Right back at you: In defence of Glen Johnson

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Ian Rush, Frank Lampard, Tony Adams, Fabio Capello and me don’t have much in common – we don’t hang out much – but we do have some things in common. At least two of us allegedly like pies, for a start. We also all think Glen Johnson is one of the best right backs in world football and is certainly the best in the Premier League. Yet, after (literally) a few bad minutes in a friendly against Slovenia, he has, to quote Mark Bright’s Metro column on Tuesday: “now become a liability for Capello… he could just cost England the World Cup.”

If we look at Bright’s article some more, he calls upon the judgement of Johnson’s manager at Chelsea, Jose Mourinho, who apparently didn’t think Johnson a top class fullback. The Special One’s judgement in this position is hardly faultless though, as Michael Essien could testify when having to stand-in for Paolo Ferreira. Maicon, regarded by many as the best right back in the world at the moment, was already at Inter when Jose arrived.

Bright goes on to say, “it was amazing how easily Johnson was beaten [for Slovenia’s goal].” “Amazing”? Really Mark? But you just told us that Johnson’s defending is such a liability that it could get his team knocked out of the World Cup? This, despite being part of a team that’s scored 31 goals in eight qualifiers (Johnson set up four in England’s 6-0 win over Andorra alone) and has conceded just five.

Bright, like Patrick Barclay in The Times on Monday, then makes some unfair and odd comparisons as to who Johnson is inferior to. First up is Gianluca Zambrotta, another attacking fullback (a former winger, no less, now at football’s equivalent of The Lion King’s Elephants’ Graveyard in Milan), but he was hardly the lynchpin to Italy and Barcelona’s successes in 2006 (in fact, he only won the Spanish Super Cup while at Barca). Next is Cafu, which is bit like saying Ashley Cole isn’t as good as Paolo Maldini or John Terry’s no Franz Beckenbauer. While Cole, on the other flank, was not the world class left back he is now until a couple of seasons ago and passing some rigorous tests against Ronaldo and Messi.

Hopefully Bright, Barclay and others have rethought their opinions of Johnson after his performance against Croatia on Wednesday. Yes, he was spun dizzy before the cross that eventually led to Croatia’s goal, but the ball went across the box, halfway back again and into the net without a single interception from an England defender. That’s at least four men’s fault, not one. And to focus on that in a 5-1 win would be to ignore the rest of the team and Johnson’s strong header to prevent Eduardo scoring earlier; his cross for Lampard’s second goal; a flick with the outside of his left heel to find Lennon; and the way he, like Rio Ferdinand, can dribble and pass his way out of defence rather than just thumping the ball away. Their less noisy style of defending is easier to criticise when they have a bad game (they’re nonchalant and lack concentration), while if Terry or Jamie Carragher play badly they can be defended by pundits who mistake ‘running, criticising others a lot without winning the ball and sometimes getting your face kicked in’ for ‘passion’.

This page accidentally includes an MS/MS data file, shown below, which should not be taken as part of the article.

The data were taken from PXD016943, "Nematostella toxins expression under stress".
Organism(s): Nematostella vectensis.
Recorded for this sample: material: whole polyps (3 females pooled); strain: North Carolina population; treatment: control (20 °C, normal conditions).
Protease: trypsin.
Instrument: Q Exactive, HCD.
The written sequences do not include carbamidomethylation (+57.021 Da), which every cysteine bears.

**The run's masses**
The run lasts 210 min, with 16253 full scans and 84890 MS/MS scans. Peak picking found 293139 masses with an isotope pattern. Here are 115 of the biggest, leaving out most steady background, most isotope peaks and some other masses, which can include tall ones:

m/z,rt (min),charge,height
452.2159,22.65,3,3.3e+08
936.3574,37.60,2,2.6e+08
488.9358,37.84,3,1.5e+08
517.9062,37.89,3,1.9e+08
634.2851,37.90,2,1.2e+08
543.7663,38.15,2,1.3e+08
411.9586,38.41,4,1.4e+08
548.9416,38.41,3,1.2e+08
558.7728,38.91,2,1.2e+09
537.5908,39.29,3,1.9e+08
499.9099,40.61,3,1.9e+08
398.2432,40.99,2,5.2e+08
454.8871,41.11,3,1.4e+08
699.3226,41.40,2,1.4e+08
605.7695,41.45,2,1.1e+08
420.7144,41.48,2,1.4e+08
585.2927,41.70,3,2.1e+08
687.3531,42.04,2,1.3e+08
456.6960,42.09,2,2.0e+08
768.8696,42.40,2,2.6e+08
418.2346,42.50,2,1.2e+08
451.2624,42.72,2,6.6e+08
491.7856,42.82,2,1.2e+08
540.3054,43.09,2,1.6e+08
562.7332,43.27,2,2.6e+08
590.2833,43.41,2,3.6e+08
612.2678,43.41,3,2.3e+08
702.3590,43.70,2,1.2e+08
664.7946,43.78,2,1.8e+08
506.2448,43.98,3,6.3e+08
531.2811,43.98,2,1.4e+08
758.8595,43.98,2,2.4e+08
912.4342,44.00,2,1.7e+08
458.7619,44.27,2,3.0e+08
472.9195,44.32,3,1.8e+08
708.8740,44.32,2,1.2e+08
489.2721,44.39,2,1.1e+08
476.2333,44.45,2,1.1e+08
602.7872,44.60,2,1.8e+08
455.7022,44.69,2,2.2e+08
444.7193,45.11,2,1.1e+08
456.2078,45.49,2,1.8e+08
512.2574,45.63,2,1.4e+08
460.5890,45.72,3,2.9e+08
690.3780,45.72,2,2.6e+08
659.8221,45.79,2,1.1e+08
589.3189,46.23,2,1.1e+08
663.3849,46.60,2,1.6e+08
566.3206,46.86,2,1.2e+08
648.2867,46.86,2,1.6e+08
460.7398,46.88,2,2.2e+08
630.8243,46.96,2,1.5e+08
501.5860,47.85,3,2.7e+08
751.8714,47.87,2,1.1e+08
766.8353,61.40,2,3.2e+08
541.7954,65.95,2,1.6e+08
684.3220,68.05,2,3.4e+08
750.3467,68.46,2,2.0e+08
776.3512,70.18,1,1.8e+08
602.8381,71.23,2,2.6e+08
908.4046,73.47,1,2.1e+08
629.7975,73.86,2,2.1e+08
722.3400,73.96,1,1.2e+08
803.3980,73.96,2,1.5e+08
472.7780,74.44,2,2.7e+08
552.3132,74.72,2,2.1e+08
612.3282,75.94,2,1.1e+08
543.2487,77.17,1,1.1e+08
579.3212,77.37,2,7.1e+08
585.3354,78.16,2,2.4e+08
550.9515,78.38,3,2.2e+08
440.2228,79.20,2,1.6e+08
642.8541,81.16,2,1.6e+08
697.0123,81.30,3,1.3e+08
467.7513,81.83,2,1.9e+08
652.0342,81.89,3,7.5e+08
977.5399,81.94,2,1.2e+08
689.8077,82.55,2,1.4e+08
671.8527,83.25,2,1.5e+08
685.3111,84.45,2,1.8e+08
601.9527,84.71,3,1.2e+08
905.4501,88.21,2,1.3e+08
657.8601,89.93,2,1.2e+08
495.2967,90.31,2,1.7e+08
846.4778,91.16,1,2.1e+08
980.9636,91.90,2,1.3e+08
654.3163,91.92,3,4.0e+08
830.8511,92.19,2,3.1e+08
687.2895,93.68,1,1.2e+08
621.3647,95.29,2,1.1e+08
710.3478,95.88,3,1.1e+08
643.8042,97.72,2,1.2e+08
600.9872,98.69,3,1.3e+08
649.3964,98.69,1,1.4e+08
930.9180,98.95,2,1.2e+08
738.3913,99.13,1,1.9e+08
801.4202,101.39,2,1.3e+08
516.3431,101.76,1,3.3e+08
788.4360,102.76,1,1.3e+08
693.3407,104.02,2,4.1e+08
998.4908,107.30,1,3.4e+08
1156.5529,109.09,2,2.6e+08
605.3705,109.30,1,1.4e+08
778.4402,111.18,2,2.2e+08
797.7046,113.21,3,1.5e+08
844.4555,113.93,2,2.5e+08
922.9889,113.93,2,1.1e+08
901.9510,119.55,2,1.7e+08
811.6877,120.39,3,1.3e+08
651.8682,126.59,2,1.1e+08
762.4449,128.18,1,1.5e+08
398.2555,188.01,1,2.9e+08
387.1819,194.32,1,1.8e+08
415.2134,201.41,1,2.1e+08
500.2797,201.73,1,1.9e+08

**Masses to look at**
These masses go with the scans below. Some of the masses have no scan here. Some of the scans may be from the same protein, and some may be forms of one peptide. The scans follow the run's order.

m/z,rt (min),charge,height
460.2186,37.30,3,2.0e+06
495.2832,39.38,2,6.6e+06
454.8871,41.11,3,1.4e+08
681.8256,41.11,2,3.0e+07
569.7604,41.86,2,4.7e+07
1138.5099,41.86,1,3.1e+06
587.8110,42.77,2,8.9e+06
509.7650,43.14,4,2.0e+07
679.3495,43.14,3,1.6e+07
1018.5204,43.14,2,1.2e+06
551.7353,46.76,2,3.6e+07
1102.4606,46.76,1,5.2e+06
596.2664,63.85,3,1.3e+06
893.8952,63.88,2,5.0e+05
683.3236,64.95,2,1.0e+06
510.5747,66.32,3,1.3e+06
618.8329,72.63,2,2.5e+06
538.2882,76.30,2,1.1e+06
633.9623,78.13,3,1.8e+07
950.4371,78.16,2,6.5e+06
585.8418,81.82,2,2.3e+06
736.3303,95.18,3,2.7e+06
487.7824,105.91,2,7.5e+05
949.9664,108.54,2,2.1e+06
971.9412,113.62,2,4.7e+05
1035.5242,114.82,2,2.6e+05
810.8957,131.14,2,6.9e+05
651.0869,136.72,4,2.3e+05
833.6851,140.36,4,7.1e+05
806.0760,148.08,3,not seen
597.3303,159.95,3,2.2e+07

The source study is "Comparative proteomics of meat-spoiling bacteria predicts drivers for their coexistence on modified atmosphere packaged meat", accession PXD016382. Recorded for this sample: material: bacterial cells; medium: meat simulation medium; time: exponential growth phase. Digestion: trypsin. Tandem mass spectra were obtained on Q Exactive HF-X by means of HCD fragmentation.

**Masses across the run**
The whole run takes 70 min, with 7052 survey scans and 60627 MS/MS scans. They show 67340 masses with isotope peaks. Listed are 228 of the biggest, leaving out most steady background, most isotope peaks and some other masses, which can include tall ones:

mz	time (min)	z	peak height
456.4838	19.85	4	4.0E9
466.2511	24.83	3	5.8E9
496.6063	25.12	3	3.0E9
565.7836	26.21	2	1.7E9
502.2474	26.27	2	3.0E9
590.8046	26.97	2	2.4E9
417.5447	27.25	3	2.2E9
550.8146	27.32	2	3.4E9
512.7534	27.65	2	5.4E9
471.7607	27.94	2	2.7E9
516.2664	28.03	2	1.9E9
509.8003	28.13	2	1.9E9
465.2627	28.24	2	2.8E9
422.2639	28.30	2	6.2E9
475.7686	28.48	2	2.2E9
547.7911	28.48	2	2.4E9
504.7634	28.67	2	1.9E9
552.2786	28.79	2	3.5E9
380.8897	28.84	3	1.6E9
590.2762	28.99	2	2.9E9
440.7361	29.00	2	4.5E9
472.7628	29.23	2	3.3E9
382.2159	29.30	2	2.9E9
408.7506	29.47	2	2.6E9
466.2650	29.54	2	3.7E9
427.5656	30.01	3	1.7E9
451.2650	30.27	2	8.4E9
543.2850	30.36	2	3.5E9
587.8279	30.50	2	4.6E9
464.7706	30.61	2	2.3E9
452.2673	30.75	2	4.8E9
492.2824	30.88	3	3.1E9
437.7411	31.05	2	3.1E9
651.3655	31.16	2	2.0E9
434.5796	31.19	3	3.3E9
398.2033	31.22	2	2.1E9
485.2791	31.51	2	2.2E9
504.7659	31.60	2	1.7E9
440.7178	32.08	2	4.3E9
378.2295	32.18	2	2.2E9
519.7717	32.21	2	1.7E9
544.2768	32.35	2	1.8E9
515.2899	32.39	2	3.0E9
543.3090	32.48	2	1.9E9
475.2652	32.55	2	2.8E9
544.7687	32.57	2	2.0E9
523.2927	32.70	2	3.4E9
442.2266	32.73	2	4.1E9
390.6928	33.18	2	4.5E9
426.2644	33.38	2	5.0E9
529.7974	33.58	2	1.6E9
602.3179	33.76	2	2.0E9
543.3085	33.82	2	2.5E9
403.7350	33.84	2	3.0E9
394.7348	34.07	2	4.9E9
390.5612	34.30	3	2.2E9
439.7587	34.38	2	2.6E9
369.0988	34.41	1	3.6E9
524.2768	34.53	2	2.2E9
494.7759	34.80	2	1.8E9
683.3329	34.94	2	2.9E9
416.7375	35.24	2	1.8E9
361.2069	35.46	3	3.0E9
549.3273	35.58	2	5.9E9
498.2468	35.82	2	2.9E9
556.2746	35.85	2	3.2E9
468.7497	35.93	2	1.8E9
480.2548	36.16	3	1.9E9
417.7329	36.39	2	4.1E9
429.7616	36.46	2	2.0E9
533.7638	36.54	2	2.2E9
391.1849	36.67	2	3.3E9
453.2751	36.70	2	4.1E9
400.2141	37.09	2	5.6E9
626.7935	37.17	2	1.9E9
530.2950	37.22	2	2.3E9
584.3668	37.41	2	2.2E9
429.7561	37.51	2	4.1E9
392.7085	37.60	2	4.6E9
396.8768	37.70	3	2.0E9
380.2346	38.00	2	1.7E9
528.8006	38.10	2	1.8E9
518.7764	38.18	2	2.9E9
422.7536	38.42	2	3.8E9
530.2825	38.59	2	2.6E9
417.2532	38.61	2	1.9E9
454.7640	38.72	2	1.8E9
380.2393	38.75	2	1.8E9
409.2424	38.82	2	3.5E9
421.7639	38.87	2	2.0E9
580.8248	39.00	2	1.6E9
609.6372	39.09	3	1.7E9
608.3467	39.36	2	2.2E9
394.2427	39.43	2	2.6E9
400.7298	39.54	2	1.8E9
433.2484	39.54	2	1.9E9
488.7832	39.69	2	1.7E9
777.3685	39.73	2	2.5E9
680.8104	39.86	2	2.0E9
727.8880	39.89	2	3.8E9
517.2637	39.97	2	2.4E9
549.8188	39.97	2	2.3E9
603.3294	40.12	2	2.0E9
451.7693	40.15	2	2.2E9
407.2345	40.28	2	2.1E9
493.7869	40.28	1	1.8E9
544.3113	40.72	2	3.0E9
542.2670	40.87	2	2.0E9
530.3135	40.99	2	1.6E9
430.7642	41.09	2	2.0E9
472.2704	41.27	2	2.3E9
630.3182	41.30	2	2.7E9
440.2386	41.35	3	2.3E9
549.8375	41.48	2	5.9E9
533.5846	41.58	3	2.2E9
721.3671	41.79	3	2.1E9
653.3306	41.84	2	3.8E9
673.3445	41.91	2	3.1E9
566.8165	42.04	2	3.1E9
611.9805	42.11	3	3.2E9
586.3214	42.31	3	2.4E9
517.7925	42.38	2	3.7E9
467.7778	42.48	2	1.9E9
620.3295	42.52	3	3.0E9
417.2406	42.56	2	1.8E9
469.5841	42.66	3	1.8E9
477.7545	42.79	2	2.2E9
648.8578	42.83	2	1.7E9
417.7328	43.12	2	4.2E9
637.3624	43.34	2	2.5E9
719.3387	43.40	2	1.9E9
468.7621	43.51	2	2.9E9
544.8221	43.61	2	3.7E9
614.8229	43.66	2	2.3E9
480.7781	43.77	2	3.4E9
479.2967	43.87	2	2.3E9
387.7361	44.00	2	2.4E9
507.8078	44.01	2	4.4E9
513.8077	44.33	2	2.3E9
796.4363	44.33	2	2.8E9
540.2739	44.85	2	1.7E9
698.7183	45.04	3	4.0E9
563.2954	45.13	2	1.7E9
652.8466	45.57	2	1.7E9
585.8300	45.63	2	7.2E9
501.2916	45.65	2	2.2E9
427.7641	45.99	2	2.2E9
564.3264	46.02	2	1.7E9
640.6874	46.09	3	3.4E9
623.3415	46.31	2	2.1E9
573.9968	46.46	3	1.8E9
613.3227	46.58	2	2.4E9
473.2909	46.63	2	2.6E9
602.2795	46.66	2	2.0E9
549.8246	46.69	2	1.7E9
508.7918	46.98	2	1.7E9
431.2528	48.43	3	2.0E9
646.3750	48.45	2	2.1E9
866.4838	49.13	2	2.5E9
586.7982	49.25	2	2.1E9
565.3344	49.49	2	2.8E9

Then there’s the start Johnson’s had to his Liverpool career: two goals, an assist and some reliability.

Already, he’s become a third player for the Reds to fall back on after Gerrard and Torres. This is the progress Rafa promised! But (slightly more) seriously, at Liverpool Johnson and Dirk Kuyt provide cover for each other attacking and defending. Their running means there’s always two players for opponents to consider, while Johnson’s crossing is good and Kuyt’s tackling decent enough that Liverpool’s right side is one of the most dependable and ‘all-round’ in the league. For England, Johnson gets forward – often with a desirable final product – but Lennon or Walcott don’t/can’t help him out as Kuyt does. Wright-Phillips (because he’s a far harder worker in his second spell at City) and Beckham (because he’s too slow to leave much of a gap between him and the right back) would be better partners to get the best out of Johnson – England’s only uninjured, regularly starting right back.

There have been far too many flaws to start of Liverpool’s season (and England have more of them than some people will admit), mostly Alonso- and substitute striker-shaped, but Benitez is at least getting the best out of his £18m right back.

Stephen Eddie is a neutral football fan and freelance journalist currently working in London. Visit his blog at Pulling Shapes.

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